Conditionally tunneling SSH connections

(2016-06-16)

Whereas most of the networks I regularly use (home, work, hackerspace, events, …) provide native IPv6 connectivity, sometimes I’m in a legacy-only network, e.g. when tethering via my phone on some mobile providers.

By far the most common IPv6-only service I use these days is SSH to my computer(s) at home. On philosophical grounds, I refuse to set up a dynamic DNS record and port-forwardings, so the alternative I use is either Miredo or tunneling through a dual-stacked machine. For the latter, I used to use the following SSH config:

Host home
        Hostname home.zekjur.net
        ProxyCommand ssh -4 dualstack -W %h:%p

The issue with that setup is that it’s inefficient when I’m in a network which does support IPv6, and it requires me to authenticate to both machines. These are not huge issues of course, but they bother me enough that I’ve gotten into the habit of commenting out/in the ProxyCommand directive regularly.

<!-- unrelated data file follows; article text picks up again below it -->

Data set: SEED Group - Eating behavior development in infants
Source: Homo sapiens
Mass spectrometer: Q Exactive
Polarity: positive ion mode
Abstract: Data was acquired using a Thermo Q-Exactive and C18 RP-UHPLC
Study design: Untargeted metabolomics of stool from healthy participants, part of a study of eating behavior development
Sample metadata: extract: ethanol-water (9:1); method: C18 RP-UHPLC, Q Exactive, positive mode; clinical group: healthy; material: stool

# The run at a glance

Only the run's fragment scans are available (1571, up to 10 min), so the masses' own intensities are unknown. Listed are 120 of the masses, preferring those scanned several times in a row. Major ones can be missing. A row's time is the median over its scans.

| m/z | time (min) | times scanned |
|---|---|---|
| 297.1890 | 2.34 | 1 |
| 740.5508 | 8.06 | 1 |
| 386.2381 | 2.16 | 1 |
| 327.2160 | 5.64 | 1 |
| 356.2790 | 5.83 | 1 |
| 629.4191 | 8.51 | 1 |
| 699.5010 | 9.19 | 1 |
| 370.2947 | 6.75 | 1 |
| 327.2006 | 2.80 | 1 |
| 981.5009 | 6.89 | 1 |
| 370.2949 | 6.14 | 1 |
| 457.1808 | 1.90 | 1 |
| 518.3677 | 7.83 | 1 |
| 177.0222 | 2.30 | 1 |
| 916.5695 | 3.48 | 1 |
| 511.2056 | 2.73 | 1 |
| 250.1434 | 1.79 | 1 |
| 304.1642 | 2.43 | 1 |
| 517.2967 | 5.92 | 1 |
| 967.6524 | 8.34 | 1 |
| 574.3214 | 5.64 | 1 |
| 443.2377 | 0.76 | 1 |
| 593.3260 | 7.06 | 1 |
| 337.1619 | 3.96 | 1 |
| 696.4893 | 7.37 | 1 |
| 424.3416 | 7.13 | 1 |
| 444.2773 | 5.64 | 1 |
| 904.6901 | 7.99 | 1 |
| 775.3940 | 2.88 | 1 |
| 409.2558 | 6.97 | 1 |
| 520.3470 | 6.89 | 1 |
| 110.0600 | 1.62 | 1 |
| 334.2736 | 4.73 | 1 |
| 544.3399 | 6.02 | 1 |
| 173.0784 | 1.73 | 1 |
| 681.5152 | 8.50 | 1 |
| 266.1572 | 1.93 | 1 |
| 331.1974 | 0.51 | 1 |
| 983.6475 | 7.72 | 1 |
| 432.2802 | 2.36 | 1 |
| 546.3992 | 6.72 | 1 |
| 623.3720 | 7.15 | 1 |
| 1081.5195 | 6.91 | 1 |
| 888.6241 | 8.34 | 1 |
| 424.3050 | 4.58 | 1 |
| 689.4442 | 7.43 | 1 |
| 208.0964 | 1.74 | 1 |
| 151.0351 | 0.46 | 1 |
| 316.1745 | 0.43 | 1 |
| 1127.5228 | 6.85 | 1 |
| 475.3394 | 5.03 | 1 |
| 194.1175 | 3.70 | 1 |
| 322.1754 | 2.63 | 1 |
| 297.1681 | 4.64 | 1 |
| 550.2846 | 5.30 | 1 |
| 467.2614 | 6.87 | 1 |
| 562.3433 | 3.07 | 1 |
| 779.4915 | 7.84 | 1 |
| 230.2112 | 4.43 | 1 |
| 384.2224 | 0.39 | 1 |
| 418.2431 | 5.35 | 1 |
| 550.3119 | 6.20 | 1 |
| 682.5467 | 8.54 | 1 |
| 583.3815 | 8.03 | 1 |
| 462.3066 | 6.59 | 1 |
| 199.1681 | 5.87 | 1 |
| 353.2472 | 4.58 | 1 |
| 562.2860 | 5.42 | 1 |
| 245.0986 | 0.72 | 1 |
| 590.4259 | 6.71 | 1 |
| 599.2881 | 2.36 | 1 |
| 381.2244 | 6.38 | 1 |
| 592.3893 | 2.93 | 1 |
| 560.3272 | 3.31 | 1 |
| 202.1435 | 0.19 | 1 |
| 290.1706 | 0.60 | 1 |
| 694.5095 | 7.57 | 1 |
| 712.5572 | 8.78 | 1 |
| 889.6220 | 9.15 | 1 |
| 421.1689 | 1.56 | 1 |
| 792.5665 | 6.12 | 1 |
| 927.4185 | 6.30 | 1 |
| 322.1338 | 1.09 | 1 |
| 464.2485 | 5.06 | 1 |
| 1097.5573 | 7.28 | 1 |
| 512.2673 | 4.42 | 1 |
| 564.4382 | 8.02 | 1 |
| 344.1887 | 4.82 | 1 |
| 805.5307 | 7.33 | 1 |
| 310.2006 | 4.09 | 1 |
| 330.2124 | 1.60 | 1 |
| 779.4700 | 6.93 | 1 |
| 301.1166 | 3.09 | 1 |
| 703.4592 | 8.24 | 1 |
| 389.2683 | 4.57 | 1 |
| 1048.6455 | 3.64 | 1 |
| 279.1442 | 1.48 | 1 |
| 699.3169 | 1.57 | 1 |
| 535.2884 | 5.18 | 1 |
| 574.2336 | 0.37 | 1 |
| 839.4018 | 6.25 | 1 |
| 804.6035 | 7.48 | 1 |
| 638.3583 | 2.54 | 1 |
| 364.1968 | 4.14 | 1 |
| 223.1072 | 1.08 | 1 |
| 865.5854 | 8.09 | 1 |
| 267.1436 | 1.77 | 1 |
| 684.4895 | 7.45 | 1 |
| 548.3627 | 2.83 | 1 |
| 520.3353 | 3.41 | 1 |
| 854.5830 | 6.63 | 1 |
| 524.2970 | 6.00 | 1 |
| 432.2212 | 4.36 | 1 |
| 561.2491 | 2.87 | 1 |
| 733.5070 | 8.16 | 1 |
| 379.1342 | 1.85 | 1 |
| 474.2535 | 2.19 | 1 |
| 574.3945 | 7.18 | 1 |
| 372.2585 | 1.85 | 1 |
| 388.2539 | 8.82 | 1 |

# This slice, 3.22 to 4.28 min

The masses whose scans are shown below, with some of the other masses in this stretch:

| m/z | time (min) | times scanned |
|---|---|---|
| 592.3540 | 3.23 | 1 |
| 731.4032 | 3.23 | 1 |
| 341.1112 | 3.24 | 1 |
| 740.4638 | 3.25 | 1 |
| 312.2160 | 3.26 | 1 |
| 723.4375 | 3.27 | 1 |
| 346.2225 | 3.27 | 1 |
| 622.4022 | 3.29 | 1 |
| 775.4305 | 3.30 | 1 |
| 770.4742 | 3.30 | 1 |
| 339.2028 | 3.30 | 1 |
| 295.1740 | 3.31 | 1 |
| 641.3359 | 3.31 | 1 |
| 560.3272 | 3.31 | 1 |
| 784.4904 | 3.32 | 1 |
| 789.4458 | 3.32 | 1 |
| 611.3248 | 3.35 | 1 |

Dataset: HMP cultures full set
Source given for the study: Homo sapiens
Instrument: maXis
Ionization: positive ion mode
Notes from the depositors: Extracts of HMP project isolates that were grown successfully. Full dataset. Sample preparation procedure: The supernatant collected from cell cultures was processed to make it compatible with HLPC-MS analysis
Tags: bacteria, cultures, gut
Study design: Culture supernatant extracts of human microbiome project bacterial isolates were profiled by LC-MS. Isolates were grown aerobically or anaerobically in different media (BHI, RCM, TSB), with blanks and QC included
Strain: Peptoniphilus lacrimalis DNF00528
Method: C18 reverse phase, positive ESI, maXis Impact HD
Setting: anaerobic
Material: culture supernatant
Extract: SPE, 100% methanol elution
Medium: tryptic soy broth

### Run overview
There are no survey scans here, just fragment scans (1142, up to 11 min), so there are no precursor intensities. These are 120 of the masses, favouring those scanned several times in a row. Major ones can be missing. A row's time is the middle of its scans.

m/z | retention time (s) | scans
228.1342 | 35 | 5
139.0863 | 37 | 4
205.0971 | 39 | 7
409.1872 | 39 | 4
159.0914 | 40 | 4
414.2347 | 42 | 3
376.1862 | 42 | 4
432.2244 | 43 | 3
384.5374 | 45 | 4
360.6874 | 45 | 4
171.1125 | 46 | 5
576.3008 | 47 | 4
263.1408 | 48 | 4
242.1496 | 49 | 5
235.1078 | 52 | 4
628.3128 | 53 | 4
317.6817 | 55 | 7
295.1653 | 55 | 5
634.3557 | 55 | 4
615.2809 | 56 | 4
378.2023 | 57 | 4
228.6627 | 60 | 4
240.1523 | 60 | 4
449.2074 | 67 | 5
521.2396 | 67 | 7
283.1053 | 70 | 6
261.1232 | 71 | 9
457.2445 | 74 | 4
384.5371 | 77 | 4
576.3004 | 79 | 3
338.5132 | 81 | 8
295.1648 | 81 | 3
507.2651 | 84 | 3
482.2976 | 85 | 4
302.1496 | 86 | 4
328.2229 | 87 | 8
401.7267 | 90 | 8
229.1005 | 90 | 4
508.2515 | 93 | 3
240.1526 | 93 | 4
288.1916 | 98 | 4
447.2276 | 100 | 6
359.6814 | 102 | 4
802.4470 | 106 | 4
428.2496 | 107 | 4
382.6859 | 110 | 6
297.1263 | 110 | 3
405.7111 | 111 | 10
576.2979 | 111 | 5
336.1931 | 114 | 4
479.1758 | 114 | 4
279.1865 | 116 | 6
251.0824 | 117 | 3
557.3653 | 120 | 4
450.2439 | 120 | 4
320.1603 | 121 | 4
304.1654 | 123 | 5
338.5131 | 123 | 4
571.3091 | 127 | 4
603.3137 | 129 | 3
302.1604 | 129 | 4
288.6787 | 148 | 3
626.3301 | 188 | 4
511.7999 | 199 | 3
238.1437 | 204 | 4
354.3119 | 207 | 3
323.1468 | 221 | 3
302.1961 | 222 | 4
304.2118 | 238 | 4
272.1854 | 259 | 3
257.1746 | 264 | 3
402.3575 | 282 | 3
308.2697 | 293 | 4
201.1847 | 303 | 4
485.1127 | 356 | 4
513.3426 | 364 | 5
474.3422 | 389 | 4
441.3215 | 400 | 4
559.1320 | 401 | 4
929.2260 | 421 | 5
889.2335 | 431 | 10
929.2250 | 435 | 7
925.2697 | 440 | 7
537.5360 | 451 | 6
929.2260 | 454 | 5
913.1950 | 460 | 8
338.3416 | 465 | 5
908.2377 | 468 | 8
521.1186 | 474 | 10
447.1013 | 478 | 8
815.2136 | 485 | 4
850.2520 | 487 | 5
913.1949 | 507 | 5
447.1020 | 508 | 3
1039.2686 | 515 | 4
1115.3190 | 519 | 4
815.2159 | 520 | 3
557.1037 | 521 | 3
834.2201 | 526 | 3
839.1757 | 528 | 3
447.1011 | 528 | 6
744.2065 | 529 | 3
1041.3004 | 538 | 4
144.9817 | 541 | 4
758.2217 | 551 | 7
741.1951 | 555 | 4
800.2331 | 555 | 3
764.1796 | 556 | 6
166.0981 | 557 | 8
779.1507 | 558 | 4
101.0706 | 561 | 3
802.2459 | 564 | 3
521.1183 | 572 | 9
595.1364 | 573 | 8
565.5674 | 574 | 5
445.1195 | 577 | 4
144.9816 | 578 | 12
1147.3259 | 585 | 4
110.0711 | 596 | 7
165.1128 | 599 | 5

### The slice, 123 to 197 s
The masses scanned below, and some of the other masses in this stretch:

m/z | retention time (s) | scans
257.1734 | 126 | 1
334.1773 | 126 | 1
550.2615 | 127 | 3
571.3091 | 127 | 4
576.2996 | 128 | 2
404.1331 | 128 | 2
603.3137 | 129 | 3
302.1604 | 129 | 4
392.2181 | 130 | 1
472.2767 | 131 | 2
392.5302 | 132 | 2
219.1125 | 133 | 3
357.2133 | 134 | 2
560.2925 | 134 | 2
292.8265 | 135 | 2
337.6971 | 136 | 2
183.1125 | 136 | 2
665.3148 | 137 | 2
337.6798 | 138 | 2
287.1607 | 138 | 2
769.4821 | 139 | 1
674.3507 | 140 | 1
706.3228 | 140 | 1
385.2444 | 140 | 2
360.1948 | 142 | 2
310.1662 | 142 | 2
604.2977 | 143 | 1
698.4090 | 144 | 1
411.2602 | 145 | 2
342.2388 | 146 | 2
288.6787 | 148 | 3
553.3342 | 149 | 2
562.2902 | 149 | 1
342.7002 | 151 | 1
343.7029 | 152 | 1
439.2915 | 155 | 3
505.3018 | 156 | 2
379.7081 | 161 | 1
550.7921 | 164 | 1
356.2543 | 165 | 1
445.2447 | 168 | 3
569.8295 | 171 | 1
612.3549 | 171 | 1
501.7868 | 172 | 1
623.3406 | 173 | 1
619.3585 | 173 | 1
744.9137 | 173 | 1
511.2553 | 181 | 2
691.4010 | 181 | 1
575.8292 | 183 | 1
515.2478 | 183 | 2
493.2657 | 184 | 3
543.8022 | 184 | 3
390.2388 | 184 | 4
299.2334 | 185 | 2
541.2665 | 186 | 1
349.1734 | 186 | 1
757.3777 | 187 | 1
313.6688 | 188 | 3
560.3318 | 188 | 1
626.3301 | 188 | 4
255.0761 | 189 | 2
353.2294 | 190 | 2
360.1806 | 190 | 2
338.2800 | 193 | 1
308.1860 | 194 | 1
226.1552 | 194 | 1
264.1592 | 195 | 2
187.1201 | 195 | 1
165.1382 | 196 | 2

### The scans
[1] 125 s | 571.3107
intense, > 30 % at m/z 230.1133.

I’ve discovered that SSH can be told to use a ProxyCommand only when you don’t have a route to the public IPv6 internet, though:

Match host home exec "ip -6 route get 2001:7fd::1 2>&1 | grep -q unreachable"
        ProxyCommand ssh -4 dualstack -W %h:%p

Host home
        Hostname home.zekjur.net

The IPv6 address used is from k.root-servers.net, but no packets are being sent — we merely ask the kernel for a route. When you don’t have an IPv6 address or default route, the ip command will print unreachable, which enables the ProxyCommand.

For debugging/verifying the setup works as expected, use ssh -vvv and look for lines prefixed with “Debug3”.